Nerurkar. P.V., Dragull. K., Tang. C.S., 2004. In vitro toxicity of kava alkaloid, pipermethystine, in HepG2 cells compared to kavalactones. Toxicol. Sci. 79, 106-111.

Pittler. M.H., Ernst. E.,2003. Kava extract for treating anxiety (Cochrane Review). In: Cochrane Library, Issue I. Update Software. Oxford.

Richardson. W.N., Henderson. L. 2007. The safety of kava - a regulatory perspective. Br. J. Clin. Pharmcol. 64.418-420.

Russmann, S., Barguil, Y., Cabalion, P., Kritsanida. M., Duhet. D., Lauterburg, B.H., 2003. Hepatic injury due to traditional aqueous extracts of kava root in New Caledonia. Eur. J. Gastroenterol. Hepatol. 15,1033-1036.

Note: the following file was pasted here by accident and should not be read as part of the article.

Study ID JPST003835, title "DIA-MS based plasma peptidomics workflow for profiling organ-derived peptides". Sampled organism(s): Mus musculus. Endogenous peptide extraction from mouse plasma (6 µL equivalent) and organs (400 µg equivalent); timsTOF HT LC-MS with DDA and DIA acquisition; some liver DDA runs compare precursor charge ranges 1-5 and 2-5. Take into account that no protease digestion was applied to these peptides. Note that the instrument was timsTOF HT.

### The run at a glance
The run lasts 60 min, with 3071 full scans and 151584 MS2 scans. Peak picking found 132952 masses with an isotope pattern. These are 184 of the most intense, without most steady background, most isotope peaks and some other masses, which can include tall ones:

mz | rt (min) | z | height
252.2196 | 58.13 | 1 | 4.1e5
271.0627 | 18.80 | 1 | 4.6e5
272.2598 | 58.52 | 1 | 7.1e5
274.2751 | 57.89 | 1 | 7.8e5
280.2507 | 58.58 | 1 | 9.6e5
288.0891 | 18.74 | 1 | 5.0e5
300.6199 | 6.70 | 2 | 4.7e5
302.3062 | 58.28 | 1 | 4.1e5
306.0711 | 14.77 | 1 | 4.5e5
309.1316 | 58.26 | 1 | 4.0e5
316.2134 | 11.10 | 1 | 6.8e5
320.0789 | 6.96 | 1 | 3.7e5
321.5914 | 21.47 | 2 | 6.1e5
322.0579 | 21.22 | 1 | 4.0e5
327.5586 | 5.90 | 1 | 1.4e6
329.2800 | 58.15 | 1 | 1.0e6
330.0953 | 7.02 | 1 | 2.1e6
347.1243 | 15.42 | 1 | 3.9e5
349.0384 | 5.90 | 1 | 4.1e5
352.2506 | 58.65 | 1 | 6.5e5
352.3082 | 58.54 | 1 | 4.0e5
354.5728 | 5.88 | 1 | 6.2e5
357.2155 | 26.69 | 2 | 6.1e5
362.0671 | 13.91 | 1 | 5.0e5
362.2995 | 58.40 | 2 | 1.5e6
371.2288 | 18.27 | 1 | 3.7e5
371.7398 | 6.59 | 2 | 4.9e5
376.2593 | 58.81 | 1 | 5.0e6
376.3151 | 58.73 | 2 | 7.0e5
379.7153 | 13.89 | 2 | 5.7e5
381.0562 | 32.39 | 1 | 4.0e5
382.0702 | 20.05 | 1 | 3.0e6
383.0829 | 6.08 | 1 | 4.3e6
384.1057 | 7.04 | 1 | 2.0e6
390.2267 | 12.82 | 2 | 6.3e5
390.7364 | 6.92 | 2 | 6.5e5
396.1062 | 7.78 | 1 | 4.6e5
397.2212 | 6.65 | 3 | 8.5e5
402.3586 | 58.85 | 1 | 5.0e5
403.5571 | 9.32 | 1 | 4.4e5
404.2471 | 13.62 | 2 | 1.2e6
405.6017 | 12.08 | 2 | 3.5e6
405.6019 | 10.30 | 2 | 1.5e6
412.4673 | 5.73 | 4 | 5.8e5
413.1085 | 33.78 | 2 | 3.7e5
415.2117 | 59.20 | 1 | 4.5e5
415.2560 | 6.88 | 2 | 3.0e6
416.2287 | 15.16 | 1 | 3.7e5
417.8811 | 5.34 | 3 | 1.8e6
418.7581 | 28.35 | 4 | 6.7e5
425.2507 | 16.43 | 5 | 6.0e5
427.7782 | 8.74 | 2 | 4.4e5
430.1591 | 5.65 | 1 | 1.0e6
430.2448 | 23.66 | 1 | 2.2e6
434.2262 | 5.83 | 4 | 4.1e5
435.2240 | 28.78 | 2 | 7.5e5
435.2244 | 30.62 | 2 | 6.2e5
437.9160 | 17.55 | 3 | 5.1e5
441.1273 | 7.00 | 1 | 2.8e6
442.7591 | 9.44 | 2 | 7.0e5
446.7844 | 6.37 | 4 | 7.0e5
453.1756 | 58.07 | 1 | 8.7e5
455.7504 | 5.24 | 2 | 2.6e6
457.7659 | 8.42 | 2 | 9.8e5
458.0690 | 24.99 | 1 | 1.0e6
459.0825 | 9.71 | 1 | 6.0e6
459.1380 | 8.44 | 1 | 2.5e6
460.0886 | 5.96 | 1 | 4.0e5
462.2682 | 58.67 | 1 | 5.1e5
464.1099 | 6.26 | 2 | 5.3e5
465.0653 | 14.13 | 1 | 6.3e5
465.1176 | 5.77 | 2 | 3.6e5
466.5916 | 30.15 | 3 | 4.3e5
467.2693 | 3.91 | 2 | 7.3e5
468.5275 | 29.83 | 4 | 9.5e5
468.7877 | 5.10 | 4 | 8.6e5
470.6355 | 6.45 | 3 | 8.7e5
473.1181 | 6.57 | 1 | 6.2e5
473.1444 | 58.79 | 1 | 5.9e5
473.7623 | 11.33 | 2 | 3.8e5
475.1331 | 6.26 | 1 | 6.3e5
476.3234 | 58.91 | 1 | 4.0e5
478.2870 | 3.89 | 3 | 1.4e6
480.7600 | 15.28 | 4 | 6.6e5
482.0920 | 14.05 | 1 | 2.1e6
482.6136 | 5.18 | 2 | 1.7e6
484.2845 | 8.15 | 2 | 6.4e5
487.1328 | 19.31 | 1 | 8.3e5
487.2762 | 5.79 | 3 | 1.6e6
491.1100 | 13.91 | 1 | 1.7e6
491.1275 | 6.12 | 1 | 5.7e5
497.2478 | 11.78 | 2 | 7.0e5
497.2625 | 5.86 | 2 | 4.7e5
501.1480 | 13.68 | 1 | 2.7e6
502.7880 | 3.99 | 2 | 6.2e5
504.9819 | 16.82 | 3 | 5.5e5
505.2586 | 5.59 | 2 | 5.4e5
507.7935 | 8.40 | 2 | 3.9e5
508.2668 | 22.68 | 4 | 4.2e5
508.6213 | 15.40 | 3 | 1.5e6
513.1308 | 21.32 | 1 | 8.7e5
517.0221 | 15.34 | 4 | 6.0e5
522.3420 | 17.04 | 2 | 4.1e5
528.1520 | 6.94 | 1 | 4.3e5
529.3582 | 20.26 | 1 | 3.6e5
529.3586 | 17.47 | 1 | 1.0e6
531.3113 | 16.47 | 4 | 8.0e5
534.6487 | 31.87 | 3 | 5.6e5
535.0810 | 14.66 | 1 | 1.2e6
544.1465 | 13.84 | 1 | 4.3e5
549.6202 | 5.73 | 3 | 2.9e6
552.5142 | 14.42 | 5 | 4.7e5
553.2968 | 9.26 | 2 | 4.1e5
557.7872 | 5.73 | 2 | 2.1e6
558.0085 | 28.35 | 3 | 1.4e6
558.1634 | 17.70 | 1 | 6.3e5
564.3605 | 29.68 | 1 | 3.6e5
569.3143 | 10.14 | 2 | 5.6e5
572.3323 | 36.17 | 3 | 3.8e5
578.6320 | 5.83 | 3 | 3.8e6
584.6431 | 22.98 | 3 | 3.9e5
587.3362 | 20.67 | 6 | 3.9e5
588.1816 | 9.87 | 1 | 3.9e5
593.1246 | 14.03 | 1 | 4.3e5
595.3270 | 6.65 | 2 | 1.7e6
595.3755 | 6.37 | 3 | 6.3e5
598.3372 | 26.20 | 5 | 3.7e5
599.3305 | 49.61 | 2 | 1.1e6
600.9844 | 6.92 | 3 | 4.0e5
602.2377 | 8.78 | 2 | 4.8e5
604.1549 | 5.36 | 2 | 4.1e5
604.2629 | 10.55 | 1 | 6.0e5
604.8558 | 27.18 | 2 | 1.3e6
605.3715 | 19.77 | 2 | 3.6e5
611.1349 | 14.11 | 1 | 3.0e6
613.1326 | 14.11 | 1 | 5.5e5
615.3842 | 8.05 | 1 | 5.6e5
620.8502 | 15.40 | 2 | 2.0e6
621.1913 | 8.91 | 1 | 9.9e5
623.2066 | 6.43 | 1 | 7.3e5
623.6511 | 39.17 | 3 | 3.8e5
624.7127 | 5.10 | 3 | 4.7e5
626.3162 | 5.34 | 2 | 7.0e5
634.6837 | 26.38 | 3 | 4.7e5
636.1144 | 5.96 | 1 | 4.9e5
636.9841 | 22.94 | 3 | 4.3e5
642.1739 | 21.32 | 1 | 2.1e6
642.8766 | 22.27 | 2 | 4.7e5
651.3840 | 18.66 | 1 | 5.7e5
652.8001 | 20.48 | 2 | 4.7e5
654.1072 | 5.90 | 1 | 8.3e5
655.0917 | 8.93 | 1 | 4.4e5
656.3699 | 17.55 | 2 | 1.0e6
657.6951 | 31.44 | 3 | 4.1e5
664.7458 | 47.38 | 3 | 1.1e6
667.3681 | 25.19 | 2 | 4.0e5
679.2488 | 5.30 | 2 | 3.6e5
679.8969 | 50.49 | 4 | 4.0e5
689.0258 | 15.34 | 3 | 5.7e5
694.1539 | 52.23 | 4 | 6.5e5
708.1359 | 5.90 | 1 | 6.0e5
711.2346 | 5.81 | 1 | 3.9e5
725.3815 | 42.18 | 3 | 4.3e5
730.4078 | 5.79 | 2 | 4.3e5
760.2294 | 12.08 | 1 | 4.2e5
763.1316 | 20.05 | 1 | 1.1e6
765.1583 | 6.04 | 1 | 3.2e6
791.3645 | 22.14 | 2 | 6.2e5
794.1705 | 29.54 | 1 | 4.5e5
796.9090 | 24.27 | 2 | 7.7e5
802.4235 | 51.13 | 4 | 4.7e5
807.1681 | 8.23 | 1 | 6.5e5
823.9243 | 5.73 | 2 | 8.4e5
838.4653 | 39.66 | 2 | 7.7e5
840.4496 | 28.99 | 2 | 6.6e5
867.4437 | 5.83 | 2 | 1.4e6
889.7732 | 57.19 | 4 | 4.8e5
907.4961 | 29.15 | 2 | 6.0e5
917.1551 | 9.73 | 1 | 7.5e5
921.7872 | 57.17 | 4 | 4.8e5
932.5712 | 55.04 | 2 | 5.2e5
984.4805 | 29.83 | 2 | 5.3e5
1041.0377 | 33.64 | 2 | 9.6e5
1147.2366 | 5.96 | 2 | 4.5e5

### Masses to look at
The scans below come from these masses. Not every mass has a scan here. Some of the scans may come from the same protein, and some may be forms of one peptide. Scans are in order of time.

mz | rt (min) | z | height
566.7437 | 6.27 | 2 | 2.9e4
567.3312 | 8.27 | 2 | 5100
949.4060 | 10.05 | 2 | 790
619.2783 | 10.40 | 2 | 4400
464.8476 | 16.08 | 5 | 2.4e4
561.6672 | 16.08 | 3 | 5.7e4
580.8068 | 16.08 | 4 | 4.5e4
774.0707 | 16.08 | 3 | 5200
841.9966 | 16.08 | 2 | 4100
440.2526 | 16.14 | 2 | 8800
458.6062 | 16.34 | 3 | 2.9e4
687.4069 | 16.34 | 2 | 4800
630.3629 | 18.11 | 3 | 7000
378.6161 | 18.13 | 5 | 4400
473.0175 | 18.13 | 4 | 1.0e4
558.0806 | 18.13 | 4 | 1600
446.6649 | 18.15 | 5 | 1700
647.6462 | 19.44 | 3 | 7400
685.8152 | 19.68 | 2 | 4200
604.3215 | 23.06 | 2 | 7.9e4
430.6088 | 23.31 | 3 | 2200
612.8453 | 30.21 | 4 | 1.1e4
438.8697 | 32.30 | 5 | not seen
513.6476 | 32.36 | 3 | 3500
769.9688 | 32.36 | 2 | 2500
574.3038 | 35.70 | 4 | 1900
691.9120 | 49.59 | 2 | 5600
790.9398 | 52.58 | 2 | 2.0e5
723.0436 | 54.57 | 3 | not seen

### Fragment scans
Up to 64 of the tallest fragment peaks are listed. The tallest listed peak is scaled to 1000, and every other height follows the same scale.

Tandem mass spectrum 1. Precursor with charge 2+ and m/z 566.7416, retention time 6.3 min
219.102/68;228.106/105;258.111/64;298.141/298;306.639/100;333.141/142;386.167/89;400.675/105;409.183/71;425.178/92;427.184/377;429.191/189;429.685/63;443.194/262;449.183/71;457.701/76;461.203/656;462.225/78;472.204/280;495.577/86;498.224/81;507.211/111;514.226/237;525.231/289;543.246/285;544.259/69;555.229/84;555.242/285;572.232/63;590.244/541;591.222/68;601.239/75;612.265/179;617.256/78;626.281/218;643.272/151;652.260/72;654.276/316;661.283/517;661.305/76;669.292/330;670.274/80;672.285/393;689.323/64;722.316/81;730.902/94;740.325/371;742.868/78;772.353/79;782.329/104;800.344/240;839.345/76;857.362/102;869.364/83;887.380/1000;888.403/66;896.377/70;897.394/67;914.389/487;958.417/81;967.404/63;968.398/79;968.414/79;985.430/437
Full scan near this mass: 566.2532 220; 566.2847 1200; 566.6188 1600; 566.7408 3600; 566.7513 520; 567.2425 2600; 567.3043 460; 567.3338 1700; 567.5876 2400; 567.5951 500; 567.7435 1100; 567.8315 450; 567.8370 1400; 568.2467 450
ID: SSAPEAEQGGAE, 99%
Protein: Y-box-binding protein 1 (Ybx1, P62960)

Sarris. J., Adams. J., Kavanagh. D., 201 Oa. An explorative qualitative analysis of participants' experience of using kava versus placebo in an RCT. Aust. J. Med. Herbalism 22, 12-16.

Sarris, J., Adams. J., Wardle. J.L. 2009a. Time for a reassessment of the use of kava in anxiety? Complement. Ther. Med. 17,121-122.

Sarris, J., Kavanagh, D.J., 2009. Kava and St. John's wort: current evidence for use in mood and anxiety disorders. J. Altern. Complement. Med. 15, 827-836.

Sarris, J., Kavanagh, D.J., Byrne. C. Bone. K.M., Adams. J., Deed. G. 2009b. The Kava Anxiety Depression Spectrum Study (KADSS): a randomized, placebo-controlled crossover trial using an aqueous extract of Piper methysticum. Psychopharma-cology 205. 399-407.

Sarris. J., Teschke. R., Stough. C. Scholey. A., Schweitzer, I., 2010b. Re-introduction of kava (Piper methysticum) to the EU: is there a way forward? Planta Med.,

Schmidt. M., 2007. Quality criteria for kava. HerbalGram 73,45-49.